This patient's presentation of pheochromocytoma (palpitations and anxiety attacks in the setting of bilateral adrenal lesions), parathyroid adenoma (elevated PTH), and medullary thyroid carcinoma (increased calcitonin level and a neck mass) is consistent with a diagnosis of multiple endocrine neoplasia (MEN) type IIa.
MEN II (encompasing IIa, IIb, and familial medullary thyroid cancer or FMTC) is a hereditary cancer syndrome caused by mutations in the RET proto-oncogene. All 3 forms have medullary thyroid cancer as a component. Pheochromocytoma is seen only in MEN IIa and IIb. MEN IIb lacks the parathyroid hyperplasia/adenomas seen in MEN IIa, while MEN IIa does not exhibit the mucosal neuromas and marfanoid habitus seen in MEN IIb patients.
Carroll et al. discuss the diagnosis and treatment of hypercalcemia. After hypercalcemia is detected on initial lab work, PTH levels should be measured. If PTH is suppressed, a malignancy work-up should be pursued; however, if PTH is normal or high, a 24-hour urinary calcium level can be checked. If urinary calcium is normal or high, the most likely diagnosis is primary (parathyroid adenoma) or tertiary hyperparathyroidism.
Raue et al. discuss the genotype-phenotype relationships in the management of MEN II syndromes. MEN IIa, MEN IIb, and FMTC are each associated with different RET gene mutations. Genetic testing has become invaluable for predicting the time of onset of thyroid cancer, the aggressiveness of the tumor, and the presence of other endocrine tumors.
Illustration A is a chart summarizing the characteristic pathologies seen in MEN I, MEN IIa, and MEN IIb.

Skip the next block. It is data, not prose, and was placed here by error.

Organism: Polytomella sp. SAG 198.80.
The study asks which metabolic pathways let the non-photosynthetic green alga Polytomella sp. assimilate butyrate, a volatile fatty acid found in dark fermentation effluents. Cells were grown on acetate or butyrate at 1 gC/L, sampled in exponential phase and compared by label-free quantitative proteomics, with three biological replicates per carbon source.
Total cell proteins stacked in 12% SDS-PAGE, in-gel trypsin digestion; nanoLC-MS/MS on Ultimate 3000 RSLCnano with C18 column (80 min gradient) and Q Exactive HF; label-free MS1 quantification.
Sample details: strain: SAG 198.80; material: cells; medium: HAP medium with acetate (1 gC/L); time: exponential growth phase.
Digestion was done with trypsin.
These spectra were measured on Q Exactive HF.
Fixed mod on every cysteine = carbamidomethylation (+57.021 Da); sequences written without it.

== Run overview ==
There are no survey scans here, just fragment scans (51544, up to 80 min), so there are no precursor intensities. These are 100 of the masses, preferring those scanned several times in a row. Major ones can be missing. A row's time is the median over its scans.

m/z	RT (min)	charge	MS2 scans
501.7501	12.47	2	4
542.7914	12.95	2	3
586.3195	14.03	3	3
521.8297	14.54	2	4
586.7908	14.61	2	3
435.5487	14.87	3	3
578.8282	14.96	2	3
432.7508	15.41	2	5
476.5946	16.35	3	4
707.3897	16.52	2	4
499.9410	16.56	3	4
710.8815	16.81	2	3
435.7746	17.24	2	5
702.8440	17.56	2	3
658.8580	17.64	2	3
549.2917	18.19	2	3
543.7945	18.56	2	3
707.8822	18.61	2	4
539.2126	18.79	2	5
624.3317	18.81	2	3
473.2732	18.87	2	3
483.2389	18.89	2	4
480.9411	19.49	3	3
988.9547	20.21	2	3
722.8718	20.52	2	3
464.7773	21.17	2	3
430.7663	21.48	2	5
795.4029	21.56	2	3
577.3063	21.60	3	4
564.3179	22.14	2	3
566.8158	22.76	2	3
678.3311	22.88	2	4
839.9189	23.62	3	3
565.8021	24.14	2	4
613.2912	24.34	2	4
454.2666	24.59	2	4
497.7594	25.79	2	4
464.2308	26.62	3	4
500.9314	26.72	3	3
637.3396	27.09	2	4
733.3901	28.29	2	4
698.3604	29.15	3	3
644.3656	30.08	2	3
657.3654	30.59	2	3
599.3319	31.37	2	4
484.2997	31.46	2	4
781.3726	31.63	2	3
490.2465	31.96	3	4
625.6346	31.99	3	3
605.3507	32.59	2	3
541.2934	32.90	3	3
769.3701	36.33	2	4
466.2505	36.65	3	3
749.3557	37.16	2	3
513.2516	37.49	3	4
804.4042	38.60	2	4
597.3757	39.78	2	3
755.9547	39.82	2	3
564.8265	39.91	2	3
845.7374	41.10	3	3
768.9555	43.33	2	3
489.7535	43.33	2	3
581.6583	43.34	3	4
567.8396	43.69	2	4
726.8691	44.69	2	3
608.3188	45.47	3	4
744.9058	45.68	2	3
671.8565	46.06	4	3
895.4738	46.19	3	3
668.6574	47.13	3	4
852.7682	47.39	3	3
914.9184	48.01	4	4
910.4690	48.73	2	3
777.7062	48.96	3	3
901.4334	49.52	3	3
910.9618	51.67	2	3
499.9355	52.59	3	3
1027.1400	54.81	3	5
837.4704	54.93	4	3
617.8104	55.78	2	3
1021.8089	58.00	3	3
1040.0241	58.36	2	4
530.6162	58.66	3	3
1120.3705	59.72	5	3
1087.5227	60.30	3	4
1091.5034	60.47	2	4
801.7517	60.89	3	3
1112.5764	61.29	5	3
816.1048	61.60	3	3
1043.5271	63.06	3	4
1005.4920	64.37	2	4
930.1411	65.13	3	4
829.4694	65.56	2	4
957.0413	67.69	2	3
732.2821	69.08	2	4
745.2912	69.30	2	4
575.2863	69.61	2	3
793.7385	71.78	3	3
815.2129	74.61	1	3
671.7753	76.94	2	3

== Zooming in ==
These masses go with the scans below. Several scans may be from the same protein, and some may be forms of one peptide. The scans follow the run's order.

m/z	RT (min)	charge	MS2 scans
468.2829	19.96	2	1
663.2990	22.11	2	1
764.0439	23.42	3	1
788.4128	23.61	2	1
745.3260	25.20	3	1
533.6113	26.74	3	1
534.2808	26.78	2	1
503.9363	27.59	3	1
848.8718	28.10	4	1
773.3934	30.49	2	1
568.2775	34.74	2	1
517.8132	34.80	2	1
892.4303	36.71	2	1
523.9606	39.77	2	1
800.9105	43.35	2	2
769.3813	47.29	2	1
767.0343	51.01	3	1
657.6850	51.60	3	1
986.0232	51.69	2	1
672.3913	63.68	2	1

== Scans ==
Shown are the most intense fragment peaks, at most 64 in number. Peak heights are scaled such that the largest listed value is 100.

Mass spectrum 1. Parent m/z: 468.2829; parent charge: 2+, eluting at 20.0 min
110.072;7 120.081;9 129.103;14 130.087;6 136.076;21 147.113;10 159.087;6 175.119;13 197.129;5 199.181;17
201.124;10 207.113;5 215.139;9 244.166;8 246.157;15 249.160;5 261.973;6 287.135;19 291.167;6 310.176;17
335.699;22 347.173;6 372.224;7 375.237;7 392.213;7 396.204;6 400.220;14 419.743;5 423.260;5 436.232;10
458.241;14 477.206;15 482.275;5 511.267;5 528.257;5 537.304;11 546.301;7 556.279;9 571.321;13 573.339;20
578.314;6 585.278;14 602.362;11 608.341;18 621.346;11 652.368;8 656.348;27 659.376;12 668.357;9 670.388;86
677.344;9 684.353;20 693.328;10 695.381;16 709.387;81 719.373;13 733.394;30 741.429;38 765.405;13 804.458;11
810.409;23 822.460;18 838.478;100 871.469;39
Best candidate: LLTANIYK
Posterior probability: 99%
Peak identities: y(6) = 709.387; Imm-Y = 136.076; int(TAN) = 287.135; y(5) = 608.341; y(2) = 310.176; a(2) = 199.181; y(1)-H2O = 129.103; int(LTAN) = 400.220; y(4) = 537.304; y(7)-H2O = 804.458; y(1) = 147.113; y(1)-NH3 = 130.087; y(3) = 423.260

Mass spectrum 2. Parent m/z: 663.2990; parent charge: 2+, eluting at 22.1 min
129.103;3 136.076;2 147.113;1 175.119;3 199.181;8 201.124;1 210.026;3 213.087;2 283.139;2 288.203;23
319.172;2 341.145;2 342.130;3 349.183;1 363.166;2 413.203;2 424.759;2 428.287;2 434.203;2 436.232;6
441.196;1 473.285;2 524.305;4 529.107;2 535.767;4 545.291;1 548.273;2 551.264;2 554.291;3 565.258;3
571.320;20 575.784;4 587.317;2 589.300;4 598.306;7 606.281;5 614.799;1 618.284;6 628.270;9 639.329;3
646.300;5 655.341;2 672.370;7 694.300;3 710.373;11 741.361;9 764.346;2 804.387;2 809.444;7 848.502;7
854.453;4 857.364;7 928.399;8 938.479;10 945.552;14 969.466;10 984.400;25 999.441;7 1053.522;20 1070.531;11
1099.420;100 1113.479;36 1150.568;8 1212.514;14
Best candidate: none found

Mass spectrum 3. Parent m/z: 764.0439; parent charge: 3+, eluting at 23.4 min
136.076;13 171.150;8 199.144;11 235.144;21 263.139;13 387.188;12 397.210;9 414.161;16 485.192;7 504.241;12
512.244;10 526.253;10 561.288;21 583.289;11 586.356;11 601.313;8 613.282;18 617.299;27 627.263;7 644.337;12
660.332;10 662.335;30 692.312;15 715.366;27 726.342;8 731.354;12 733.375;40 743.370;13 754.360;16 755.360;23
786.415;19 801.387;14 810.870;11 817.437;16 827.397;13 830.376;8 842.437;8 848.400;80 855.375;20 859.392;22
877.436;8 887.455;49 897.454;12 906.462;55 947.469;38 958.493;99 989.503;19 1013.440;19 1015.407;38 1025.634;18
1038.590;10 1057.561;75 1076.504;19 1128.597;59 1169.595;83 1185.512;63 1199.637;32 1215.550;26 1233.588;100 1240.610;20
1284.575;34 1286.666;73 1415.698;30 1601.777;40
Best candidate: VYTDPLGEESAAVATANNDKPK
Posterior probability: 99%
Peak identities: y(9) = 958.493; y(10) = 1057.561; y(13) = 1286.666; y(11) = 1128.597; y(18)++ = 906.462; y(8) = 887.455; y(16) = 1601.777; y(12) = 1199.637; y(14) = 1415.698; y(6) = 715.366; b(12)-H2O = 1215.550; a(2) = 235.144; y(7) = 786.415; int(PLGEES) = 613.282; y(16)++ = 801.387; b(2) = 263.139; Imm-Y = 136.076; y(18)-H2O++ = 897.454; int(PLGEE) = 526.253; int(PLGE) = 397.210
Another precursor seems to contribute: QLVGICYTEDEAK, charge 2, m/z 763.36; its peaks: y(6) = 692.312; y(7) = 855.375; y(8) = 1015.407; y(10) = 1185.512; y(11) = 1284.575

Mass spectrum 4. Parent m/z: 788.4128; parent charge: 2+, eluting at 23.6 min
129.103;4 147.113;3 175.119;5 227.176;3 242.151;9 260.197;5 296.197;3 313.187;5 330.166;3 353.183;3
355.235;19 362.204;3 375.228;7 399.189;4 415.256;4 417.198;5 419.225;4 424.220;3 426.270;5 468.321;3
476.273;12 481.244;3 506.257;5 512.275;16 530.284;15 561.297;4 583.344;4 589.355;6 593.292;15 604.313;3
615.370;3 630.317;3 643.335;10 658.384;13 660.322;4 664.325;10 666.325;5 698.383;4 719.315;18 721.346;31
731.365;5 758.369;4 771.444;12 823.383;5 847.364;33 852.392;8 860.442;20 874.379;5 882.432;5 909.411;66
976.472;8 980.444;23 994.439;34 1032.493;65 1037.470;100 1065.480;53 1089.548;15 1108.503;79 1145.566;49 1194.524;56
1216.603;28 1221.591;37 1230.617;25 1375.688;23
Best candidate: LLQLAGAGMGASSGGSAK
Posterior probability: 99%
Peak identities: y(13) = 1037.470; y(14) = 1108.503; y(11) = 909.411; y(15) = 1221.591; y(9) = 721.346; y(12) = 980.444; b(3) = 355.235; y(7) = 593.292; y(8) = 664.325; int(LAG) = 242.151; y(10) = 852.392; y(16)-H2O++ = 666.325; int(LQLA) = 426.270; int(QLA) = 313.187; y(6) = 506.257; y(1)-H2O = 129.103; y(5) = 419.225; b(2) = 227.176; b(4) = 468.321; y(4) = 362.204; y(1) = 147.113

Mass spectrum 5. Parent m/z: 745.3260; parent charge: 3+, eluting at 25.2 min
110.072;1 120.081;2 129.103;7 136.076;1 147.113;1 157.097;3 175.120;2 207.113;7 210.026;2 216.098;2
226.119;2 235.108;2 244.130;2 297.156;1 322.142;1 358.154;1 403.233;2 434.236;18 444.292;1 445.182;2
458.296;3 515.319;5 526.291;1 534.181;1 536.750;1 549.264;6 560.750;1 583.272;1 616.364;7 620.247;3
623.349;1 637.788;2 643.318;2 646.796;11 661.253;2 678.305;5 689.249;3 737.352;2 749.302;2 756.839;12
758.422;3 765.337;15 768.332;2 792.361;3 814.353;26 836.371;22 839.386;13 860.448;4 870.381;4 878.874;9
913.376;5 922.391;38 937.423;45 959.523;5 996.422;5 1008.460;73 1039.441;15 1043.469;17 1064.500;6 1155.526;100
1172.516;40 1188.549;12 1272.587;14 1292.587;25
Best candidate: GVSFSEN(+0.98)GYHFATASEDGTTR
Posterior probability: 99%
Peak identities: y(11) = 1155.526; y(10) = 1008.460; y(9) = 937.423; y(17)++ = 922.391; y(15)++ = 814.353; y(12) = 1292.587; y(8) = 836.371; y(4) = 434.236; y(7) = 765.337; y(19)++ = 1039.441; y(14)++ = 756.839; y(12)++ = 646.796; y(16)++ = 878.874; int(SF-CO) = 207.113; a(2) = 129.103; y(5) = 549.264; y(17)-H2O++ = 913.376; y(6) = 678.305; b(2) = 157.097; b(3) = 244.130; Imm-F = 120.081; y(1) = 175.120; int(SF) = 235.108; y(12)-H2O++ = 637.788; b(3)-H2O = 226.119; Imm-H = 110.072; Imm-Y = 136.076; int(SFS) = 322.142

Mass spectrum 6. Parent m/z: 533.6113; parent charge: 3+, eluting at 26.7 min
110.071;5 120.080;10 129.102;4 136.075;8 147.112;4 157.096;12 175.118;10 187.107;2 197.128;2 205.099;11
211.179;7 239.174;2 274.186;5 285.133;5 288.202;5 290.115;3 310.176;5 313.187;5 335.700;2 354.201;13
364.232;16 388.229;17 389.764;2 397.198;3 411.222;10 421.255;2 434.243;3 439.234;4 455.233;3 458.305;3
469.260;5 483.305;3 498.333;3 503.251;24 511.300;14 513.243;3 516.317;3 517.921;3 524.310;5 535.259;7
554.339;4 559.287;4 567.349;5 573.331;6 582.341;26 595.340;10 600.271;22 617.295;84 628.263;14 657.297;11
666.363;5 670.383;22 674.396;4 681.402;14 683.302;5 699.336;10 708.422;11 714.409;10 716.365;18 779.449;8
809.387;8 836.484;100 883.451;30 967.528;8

Answer 1: FMTC is a form of MEN II; however, these patients present only with medullary thyroid cancer and not the other conditions associated with MEN IIa or IIb.
Answer 2: Li-Fraumeni syndrome is an autosomal dominant hereditary cancer disorder due to germline mutations in the p53 tumor suppressor gene; the disease is characterized by multiple different types of cancers developing throughout life and starting at an early age. The most common cancers associated with this condition include sarcomas, breast cancer, adrenocortical carcinoma, brain cancers, and leukemia.
Answer 3: MEN I consists of parathyroid tumors, pituitary tumors, and pancreatic islet cell tumors.
Answer 5: MEN IIb is characterized by medullary thyroid carcinoma, pheochromocytoma, and oral or intestinal ganglioneuromatosis that is often associated with a marfanoid habitus.
Carroll MF, Schade DS. A practical approach to hypercalcemia. Am Fam Physician. 2003 May 1;67(9):1959-66.
PMID:12751658 (Link to Abstract)
Raue F, Frank-Raue K. Genotype-phenotype relationship in multiple endocrine neoplasia type 2. Implications for clinical management. Hormones (Athens). 2009 Jan-Mar;8(1):23-8.
PMID:19269918 (Link to Abstract)